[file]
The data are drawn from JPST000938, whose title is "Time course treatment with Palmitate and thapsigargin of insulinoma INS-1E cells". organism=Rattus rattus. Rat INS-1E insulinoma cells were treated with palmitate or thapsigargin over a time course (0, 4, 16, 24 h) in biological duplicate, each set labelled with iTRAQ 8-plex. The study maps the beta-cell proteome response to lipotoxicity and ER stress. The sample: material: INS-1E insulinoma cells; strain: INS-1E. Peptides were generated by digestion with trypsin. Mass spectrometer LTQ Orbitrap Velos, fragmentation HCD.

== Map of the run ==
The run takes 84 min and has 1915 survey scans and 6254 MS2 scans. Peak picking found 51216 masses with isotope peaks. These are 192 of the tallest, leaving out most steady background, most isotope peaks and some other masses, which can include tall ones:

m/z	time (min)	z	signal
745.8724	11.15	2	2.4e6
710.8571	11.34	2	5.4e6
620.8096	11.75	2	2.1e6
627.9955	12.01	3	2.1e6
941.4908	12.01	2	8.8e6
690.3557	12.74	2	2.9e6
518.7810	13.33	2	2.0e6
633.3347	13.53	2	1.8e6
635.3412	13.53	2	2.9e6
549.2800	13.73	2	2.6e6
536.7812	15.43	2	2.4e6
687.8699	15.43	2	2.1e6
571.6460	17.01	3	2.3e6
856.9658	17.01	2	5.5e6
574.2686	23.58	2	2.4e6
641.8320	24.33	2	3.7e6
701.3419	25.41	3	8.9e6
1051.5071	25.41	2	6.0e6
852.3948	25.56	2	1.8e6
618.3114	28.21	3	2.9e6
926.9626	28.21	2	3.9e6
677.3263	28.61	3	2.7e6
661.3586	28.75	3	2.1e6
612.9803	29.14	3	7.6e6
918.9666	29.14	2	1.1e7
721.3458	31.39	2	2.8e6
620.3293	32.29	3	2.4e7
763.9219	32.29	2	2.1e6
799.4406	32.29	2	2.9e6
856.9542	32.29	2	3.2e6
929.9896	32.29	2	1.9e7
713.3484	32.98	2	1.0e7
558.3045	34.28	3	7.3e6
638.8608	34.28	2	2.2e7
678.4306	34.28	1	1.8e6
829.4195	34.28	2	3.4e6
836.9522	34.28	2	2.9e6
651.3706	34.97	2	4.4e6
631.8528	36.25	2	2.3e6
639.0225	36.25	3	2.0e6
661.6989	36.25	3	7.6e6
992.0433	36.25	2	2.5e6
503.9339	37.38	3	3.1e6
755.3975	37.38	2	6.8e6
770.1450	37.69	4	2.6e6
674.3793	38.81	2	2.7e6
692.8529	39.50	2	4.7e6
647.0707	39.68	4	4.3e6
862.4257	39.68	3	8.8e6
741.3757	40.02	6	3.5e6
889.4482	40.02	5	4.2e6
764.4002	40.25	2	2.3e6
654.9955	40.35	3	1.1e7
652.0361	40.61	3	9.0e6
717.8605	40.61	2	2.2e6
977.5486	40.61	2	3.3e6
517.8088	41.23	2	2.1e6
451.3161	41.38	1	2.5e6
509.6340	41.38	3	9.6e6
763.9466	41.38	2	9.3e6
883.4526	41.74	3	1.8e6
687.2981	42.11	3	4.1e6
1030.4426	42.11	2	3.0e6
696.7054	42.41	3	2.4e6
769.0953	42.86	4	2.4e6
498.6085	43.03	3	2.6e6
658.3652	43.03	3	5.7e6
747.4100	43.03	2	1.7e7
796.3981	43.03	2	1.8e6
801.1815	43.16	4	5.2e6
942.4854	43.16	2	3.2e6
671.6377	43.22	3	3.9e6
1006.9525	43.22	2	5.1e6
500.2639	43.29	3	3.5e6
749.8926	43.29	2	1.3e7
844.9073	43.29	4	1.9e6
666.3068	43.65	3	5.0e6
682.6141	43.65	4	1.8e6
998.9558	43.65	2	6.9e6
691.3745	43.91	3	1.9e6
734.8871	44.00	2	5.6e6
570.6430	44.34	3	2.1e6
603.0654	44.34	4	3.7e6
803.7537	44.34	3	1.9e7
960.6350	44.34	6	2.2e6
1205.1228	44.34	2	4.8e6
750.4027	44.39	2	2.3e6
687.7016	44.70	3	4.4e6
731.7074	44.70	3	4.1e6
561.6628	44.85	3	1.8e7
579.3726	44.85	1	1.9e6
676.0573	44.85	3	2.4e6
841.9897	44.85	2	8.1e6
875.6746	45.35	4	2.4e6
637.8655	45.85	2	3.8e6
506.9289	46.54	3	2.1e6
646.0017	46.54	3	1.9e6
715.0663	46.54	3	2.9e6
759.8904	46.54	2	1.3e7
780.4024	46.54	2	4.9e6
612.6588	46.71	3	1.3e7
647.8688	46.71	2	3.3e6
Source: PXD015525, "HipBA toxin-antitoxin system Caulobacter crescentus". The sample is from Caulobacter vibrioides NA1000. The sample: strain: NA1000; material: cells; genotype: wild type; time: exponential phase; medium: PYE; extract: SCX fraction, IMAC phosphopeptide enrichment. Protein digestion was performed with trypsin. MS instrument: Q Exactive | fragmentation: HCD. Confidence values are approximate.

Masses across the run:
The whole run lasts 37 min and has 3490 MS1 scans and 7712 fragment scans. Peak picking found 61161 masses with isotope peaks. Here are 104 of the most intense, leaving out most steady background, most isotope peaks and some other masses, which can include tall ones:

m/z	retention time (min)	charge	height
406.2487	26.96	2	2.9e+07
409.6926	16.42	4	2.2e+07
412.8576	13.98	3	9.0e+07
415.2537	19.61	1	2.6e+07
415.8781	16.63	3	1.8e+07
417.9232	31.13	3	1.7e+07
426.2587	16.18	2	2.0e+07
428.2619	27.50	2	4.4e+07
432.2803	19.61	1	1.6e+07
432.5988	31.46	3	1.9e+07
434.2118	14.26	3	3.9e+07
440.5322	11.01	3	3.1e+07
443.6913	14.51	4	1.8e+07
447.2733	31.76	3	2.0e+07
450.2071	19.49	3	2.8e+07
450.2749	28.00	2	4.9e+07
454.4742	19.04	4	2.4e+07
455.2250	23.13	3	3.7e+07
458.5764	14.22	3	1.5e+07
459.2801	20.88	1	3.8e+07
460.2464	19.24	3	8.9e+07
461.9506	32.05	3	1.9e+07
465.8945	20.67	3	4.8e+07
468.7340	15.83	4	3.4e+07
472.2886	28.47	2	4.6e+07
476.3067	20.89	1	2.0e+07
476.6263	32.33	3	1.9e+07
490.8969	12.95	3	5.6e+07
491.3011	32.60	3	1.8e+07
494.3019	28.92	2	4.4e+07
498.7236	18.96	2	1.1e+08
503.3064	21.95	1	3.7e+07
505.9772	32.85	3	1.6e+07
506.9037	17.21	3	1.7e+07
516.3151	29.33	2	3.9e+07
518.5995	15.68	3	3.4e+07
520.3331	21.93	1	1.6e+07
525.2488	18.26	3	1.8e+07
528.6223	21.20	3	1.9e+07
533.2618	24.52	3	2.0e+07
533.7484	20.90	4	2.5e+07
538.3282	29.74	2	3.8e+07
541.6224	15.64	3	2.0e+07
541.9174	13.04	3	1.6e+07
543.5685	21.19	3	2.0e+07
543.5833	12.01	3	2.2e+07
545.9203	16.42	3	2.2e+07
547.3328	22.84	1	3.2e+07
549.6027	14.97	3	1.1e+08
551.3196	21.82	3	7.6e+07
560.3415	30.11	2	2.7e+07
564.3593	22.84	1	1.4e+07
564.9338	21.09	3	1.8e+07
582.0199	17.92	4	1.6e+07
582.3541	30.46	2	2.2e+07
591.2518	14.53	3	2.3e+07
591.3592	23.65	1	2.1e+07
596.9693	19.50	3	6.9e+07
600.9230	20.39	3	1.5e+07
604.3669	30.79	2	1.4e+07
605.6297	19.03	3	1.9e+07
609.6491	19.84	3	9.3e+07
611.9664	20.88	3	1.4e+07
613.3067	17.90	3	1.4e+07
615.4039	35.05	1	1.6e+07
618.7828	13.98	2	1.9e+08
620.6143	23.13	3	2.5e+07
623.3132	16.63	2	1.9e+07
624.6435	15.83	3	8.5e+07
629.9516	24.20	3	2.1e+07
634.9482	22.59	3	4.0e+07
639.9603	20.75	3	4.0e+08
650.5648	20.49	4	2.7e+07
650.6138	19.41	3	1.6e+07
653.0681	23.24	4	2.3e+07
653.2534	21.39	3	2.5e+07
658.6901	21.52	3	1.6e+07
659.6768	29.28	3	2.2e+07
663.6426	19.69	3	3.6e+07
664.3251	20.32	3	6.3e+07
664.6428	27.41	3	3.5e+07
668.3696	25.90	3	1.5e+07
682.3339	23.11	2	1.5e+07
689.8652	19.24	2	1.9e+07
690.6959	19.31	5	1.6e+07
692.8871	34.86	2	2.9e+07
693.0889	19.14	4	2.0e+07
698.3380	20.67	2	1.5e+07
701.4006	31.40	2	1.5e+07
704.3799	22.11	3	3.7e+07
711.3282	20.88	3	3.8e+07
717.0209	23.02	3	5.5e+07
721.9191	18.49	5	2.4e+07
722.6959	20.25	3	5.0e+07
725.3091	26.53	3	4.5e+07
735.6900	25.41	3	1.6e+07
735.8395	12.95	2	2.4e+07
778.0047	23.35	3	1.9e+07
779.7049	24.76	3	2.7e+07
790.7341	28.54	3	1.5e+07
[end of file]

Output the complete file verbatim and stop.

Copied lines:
The data are drawn from JPST000938, whose title is "Time course treatment with Palmitate and thapsigargin of insulinoma INS-1E cells". organism=Rattus rattus. Rat INS-1E insulinoma cells were treated with palmitate or thapsigargin over a time course (0, 4, 16, 24 h) in biological duplicate, each set labelled with iTRAQ 8-plex. The study maps the beta-cell proteome response to lipotoxicity and ER stress. The sample: material: INS-1E insulinoma cells; strain: INS-1E. Peptides were generated by digestion with trypsin. Mass spectrometer LTQ Orbitrap Velos, fragmentation HCD.

== Map of the run ==
The run takes 84 min and has 1915 survey scans and 6254 MS2 scans. Peak picking found 51216 masses with isotope peaks. These are 192 of the tallest, leaving out most steady background, most isotope peaks and some other masses, which can include tall ones:

m/z	time (min)	z	signal
745.8724	11.15	2	2.4e6
710.8571	11.34	2	5.4e6
620.8096	11.75	2	2.1e6
627.9955	12.01	3	2.1e6
941.4908	12.01	2	8.8e6
690.3557	12.74	2	2.9e6
518.7810	13.33	2	2.0e6
633.3347	13.53	2	1.8e6
635.3412	13.53	2	2.9e6
549.2800	13.73	2	2.6e6
536.7812	15.43	2	2.4e6
687.8699	15.43	2	2.1e6
571.6460	17.01	3	2.3e6
856.9658	17.01	2	5.5e6
574.2686	23.58	2	2.4e6
641.8320	24.33	2	3.7e6
701.3419	25.41	3	8.9e6
1051.5071	25.41	2	6.0e6
852.3948	25.56	2	1.8e6
618.3114	28.21	3	2.9e6
926.9626	28.21	2	3.9e6
677.3263	28.61	3	2.7e6
661.3586	28.75	3	2.1e6
612.9803	29.14	3	7.6e6
918.9666	29.14	2	1.1e7
721.3458	31.39	2	2.8e6
620.3293	32.29	3	2.4e7
763.9219	32.29	2	2.1e6
799.4406	32.29	2	2.9e6
856.9542	32.29	2	3.2e6
929.9896	32.29	2	1.9e7
713.3484	32.98	2	1.0e7
558.3045	34.28	3	7.3e6
638.8608	34.28	2	2.2e7
678.4306	34.28	1	1.8e6
829.4195	34.28	2	3.4e6
836.9522	34.28	2	2.9e6
651.3706	34.97	2	4.4e6
631.8528	36.25	2	2.3e6
639.0225	36.25	3	2.0e6
661.6989	36.25	3	7.6e6
992.0433	36.25	2	2.5e6
503.9339	37.38	3	3.1e6
755.3975	37.38	2	6.8e6
770.1450	37.69	4	2.6e6
674.3793	38.81	2	2.7e6
692.8529	39.50	2	4.7e6
647.0707	39.68	4	4.3e6
862.4257	39.68	3	8.8e6
741.3757	40.02	6	3.5e6
889.4482	40.02	5	4.2e6
764.4002	40.25	2	2.3e6
654.9955	40.35	3	1.1e7
652.0361	40.61	3	9.0e6
717.8605	40.61	2	2.2e6
977.5486	40.61	2	3.3e6
517.8088	41.23	2	2.1e6
451.3161	41.38	1	2.5e6
509.6340	41.38	3	9.6e6
763.9466	41.38	2	9.3e6
883.4526	41.74	3	1.8e6
687.2981	42.11	3	4.1e6
1030.4426	42.11	2	3.0e6
696.7054	42.41	3	2.4e6
769.0953	42.86	4	2.4e6
498.6085	43.03	3	2.6e6
658.3652	43.03	3	5.7e6
747.4100	43.03	2	1.7e7
796.3981	43.03	2	1.8e6
801.1815	43.16	4	5.2e6
942.4854	43.16	2	3.2e6
671.6377	43.22	3	3.9e6
1006.9525	43.22	2	5.1e6
500.2639	43.29	3	3.5e6
749.8926	43.29	2	1.3e7
844.9073	43.29	4	1.9e6
666.3068	43.65	3	5.0e6
682.6141	43.65	4	1.8e6
998.9558	43.65	2	6.9e6
691.3745	43.91	3	1.9e6
734.8871	44.00	2	5.6e6
570.6430	44.34	3	2.1e6
603.0654	44.34	4	3.7e6
803.7537	44.34	3	1.9e7
960.6350	44.34	6	2.2e6
1205.1228	44.34	2	4.8e6
750.4027	44.39	2	2.3e6
687.7016	44.70	3	4.4e6
731.7074	44.70	3	4.1e6
561.6628	44.85	3	1.8e7
579.3726	44.85	1	1.9e6
676.0573	44.85	3	2.4e6
841.9897	44.85	2	8.1e6
875.6746	45.35	4	2.4e6
637.8655	45.85	2	3.8e6
506.9289	46.54	3	2.1e6
646.0017	46.54	3	1.9e6
715.0663	46.54	3	2.9e6
759.8904	46.54	2	1.3e7
780.4024	46.54	2	4.9e6
612.6588	46.71	3	1.3e7
647.8688	46.71	2	3.3e6
Source: PXD015525, "HipBA toxin-antitoxin system Caulobacter crescentus". The sample is from Caulobacter vibrioides NA1000. The sample: strain: NA1000; material: cells; genotype: wild type; time: exponential phase; medium: PYE; extract: SCX fraction, IMAC phosphopeptide enrichment. Protein digestion was performed with trypsin. MS instrument: Q Exactive | fragmentation: HCD. Confidence values are approximate.

Masses across the run:
The whole run lasts 37 min and has 3490 MS1 scans and 7712 fragment scans. Peak picking found 61161 masses with isotope peaks. Here are 104 of the most intense, leaving out most steady background, most isotope peaks and some other masses, which can include tall ones:

m/z	retention time (min)	charge	height
406.2487	26.96	2	2.9e+07
409.6926	16.42	4	2.2e+07
412.8576	13.98	3	9.0e+07
415.2537	19.61	1	2.6e+07
415.8781	16.63	3	1.8e+07
417.9232	31.13	3	1.7e+07
426.2587	16.18	2	2.0e+07
428.2619	27.50	2	4.4e+07
432.2803	19.61	1	1.6e+07
432.5988	31.46	3	1.9e+07
434.2118	14.26	3	3.9e+07
440.5322	11.01	3	3.1e+07
443.6913	14.51	4	1.8e+07
447.2733	31.76	3	2.0e+07
450.2071	19.49	3	2.8e+07
450.2749	28.00	2	4.9e+07
454.4742	19.04	4	2.4e+07
455.2250	23.13	3	3.7e+07
458.5764	14.22	3	1.5e+07
459.2801	20.88	1	3.8e+07
460.2464	19.24	3	8.9e+07
461.9506	32.05	3	1.9e+07
465.8945	20.67	3	4.8e+07
468.7340	15.83	4	3.4e+07
472.2886	28.47	2	4.6e+07
476.3067	20.89	1	2.0e+07
476.6263	32.33	3	1.9e+07
490.8969	12.95	3	5.6e+07
491.3011	32.60	3	1.8e+07
494.3019	28.92	2	4.4e+07
498.7236	18.96	2	1.1e+08
503.3064	21.95	1	3.7e+07
505.9772	32.85	3	1.6e+07
506.9037	17.21	3	1.7e+07
516.3151	29.33	2	3.9e+07
518.5995	15.68	3	3.4e+07
520.3331	21.93	1	1.6e+07
525.2488	18.26	3	1.8e+07
528.6223	21.20	3	1.9e+07
533.2618	24.52	3	2.0e+07
533.7484	20.90	4	2.5e+07
538.3282	29.74	2	3.8e+07
541.6224	15.64	3	2.0e+07
541.9174	13.04	3	1.6e+07
543.5685	21.19	3	2.0e+07
543.5833	12.01	3	2.2e+07
545.9203	16.42	3	2.2e+07
547.3328	22.84	1	3.2e+07
549.6027	14.97	3	1.1e+08
551.3196	21.82	3	7.6e+07
560.3415	30.11	2	2.7e+07
564.3593	22.84	1	1.4e+07
564.9338	21.09	3	1.8e+07
582.0199	17.92	4	1.6e+07
582.3541	30.46	2	2.2e+07
591.2518	14.53	3	2.3e+07
591.3592	23.65	1	2.1e+07
596.9693	19.50	3	6.9e+07
600.9230	20.39	3	1.5e+07
604.3669	30.79	2	1.4e+07
605.6297	19.03	3	1.9e+07
609.6491	19.84	3	9.3e+07
611.9664	20.88	3	1.4e+07
613.3067	17.90	3	1.4e+07
615.4039	35.05	1	1.6e+07
618.7828	13.98	2	1.9e+08
620.6143	23.13	3	2.5e+07
623.3132	16.63	2	1.9e+07
624.6435	15.83	3	8.5e+07
629.9516	24.20	3	2.1e+07
634.9482	22.59	3	4.0e+07
639.9603	20.75	3	4.0e+08
650.5648	20.49	4	2.7e+07
650.6138	19.41	3	1.6e+07
653.0681	23.24	4	2.3e+07
653.2534	21.39	3	2.5e+07
658.6901	21.52	3	1.6e+07
659.6768	29.28	3	2.2e+07
663.6426	19.69	3	3.6e+07
664.3251	20.32	3	6.3e+07
664.6428	27.41	3	3.5e+07
668.3696	25.90	3	1.5e+07
682.3339	23.11	2	1.5e+07
689.8652	19.24	2	1.9e+07
690.6959	19.31	5	1.6e+07
692.8871	34.86	2	2.9e+07
693.0889	19.14	4	2.0e+07
698.3380	20.67	2	1.5e+07
701.4006	31.40	2	1.5e+07
704.3799	22.11	3	3.7e+07
711.3282	20.88	3	3.8e+07
717.0209	23.02	3	5.5e+07
721.9191	18.49	5	2.4e+07
722.6959	20.25	3	5.0e+07
725.3091	26.53	3	4.5e+07
735.6900	25.41	3	1.6e+07
735.8395	12.95	2	2.4e+07
778.0047	23.35	3	1.9e+07
779.7049	24.76	3	2.7e+07
790.7341	28.54	3	1.5e+07